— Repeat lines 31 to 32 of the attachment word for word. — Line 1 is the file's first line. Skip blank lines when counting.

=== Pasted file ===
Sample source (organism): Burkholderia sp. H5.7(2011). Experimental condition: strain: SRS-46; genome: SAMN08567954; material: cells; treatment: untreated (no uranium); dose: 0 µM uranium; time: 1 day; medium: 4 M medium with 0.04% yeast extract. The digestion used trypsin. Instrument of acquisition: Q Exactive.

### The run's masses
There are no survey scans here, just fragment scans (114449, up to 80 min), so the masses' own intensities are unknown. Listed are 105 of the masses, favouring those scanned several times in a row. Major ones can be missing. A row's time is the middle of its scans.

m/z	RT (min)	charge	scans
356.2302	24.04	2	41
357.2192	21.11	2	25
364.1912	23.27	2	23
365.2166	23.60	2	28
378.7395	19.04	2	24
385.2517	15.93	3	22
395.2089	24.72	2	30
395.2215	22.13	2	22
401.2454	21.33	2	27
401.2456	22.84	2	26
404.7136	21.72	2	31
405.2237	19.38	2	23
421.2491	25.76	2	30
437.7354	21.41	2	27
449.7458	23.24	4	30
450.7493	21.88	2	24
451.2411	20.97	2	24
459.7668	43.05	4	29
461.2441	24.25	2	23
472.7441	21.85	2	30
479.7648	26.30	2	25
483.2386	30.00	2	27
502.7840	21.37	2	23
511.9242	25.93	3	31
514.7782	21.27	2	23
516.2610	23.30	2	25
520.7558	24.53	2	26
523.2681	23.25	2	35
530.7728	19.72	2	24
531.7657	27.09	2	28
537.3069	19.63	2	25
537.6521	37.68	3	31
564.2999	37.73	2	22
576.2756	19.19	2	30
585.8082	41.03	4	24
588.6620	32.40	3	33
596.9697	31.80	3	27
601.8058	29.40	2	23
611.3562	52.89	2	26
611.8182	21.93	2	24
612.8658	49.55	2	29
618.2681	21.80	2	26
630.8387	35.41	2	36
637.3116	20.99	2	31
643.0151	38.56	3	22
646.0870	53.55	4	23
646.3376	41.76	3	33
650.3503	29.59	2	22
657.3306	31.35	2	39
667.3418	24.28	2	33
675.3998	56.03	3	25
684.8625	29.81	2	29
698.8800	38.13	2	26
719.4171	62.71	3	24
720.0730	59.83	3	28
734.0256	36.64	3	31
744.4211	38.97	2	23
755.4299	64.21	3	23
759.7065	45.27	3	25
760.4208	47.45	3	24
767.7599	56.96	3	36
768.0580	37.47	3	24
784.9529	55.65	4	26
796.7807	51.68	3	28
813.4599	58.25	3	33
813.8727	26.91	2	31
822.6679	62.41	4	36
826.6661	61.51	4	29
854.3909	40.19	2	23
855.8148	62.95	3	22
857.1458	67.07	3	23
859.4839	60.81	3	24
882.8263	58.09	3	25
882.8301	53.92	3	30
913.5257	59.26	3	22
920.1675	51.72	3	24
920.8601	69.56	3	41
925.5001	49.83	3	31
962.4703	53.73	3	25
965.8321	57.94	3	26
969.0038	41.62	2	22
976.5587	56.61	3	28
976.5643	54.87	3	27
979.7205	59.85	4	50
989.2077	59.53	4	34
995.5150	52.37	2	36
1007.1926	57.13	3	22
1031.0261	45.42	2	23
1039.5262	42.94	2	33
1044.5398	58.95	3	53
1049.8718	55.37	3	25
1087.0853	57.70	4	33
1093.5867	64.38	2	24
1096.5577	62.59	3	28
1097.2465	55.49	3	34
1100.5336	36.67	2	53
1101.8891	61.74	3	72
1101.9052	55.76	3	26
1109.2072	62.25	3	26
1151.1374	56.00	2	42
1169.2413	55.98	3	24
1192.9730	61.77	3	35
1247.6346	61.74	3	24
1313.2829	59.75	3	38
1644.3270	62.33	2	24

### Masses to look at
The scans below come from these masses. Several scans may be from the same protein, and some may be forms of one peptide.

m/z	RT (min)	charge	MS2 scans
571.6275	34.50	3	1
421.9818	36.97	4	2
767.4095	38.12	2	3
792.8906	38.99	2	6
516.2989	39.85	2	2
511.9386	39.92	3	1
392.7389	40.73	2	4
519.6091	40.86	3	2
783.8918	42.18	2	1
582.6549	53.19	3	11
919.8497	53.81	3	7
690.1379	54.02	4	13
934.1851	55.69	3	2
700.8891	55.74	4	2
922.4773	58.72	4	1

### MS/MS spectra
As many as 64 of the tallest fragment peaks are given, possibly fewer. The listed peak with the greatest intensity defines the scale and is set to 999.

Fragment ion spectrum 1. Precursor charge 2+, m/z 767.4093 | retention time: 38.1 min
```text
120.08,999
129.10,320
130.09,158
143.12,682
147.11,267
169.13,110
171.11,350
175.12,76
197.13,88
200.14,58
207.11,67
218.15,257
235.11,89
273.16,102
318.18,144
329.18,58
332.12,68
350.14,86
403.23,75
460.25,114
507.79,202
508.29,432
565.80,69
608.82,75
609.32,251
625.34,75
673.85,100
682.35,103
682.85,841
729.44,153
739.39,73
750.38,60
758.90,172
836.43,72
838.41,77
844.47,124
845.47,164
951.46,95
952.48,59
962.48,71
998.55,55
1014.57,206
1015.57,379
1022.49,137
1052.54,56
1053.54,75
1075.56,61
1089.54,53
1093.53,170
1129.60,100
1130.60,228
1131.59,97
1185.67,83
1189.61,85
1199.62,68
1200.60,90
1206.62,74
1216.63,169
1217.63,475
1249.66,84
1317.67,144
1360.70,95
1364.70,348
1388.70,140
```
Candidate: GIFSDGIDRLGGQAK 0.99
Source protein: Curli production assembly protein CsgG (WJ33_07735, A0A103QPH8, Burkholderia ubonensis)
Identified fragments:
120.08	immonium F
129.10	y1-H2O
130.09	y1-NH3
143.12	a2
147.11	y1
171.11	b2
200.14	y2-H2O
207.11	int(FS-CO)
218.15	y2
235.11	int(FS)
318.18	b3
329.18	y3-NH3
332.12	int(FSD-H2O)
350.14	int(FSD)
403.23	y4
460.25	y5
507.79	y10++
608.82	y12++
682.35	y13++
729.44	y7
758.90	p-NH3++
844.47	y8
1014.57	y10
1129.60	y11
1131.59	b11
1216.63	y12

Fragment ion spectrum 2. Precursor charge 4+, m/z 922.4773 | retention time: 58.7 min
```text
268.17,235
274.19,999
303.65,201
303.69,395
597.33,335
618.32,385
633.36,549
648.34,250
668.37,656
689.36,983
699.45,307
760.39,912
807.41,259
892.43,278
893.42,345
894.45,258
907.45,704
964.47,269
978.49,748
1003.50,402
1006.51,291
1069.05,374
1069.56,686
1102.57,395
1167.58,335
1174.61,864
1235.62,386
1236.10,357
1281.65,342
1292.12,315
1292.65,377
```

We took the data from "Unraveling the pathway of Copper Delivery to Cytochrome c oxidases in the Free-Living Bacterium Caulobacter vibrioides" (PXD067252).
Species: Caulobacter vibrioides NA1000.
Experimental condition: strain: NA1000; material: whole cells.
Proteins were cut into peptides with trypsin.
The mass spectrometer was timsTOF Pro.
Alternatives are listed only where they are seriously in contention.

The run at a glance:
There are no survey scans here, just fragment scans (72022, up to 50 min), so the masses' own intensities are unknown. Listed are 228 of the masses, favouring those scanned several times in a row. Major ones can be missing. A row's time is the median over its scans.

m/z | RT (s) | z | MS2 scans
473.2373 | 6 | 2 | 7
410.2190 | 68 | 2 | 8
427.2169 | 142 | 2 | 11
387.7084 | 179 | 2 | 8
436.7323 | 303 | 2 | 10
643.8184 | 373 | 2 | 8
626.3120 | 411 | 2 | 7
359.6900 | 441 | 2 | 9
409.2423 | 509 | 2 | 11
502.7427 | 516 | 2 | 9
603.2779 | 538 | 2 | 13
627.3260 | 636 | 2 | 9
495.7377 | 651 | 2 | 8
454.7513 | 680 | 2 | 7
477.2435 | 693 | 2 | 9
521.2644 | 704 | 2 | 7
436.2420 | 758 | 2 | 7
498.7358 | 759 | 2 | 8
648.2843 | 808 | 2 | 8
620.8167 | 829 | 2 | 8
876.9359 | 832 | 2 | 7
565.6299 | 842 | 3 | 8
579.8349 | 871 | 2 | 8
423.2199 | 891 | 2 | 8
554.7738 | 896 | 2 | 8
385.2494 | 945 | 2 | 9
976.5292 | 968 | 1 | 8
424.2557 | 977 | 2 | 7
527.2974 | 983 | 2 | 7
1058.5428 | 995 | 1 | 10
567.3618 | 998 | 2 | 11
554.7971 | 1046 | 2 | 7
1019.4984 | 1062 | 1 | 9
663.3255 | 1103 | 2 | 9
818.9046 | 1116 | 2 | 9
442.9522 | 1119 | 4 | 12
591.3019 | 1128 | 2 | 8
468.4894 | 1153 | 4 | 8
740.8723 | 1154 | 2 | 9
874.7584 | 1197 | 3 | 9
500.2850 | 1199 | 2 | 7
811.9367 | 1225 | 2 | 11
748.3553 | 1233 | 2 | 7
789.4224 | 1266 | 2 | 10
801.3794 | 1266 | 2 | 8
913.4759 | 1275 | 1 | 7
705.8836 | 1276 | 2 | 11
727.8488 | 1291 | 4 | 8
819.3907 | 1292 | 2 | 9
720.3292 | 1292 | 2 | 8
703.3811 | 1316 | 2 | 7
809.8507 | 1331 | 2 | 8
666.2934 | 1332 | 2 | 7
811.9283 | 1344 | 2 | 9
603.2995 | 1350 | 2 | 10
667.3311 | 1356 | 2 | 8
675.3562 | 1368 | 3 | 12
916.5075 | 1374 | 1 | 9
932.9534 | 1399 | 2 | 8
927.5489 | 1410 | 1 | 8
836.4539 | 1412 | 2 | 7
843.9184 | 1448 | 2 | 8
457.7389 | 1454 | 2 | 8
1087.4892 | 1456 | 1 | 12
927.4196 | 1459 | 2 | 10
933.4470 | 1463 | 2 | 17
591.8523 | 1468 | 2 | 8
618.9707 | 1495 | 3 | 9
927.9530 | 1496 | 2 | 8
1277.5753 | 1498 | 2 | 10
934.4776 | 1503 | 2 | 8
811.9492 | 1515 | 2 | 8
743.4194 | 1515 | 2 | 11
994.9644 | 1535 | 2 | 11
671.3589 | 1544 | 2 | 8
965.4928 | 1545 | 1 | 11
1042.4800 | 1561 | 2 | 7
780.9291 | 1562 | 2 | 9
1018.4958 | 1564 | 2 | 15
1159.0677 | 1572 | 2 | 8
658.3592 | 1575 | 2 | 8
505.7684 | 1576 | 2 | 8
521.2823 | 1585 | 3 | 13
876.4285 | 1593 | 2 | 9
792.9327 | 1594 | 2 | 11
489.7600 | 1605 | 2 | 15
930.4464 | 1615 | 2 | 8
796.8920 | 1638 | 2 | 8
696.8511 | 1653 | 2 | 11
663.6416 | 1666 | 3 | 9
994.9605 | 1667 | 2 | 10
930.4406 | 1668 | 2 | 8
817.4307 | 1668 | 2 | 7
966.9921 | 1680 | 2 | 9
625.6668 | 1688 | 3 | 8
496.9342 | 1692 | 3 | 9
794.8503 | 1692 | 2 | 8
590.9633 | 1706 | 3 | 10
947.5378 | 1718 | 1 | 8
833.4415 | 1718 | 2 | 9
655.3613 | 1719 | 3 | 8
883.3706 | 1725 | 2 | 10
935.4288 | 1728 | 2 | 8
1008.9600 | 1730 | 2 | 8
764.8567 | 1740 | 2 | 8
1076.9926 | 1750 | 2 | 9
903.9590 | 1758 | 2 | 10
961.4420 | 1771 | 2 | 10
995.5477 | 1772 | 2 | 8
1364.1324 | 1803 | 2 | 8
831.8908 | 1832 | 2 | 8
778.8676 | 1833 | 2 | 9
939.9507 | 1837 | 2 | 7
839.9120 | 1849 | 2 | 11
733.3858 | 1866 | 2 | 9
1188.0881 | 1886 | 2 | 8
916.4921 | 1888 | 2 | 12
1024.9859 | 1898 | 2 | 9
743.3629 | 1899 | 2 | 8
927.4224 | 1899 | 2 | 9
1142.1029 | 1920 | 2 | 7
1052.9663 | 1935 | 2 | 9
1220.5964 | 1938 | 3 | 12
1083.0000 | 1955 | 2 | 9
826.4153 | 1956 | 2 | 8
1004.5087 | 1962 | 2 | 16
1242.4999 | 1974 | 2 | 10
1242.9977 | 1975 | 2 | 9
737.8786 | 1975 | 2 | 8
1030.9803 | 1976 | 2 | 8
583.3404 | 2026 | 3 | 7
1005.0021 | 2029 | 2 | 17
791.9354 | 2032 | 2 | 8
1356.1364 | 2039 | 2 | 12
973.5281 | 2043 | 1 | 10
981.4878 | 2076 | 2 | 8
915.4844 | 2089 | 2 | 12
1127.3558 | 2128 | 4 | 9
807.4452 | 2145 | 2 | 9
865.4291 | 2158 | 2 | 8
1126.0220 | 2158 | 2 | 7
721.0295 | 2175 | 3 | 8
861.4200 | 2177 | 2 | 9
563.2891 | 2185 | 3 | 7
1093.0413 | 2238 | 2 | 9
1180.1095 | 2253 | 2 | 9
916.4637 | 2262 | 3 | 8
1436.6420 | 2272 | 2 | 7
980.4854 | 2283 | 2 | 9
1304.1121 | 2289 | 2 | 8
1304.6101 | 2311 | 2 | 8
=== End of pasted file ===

520.7558	24.53	2	26
523.2681	23.25	2	35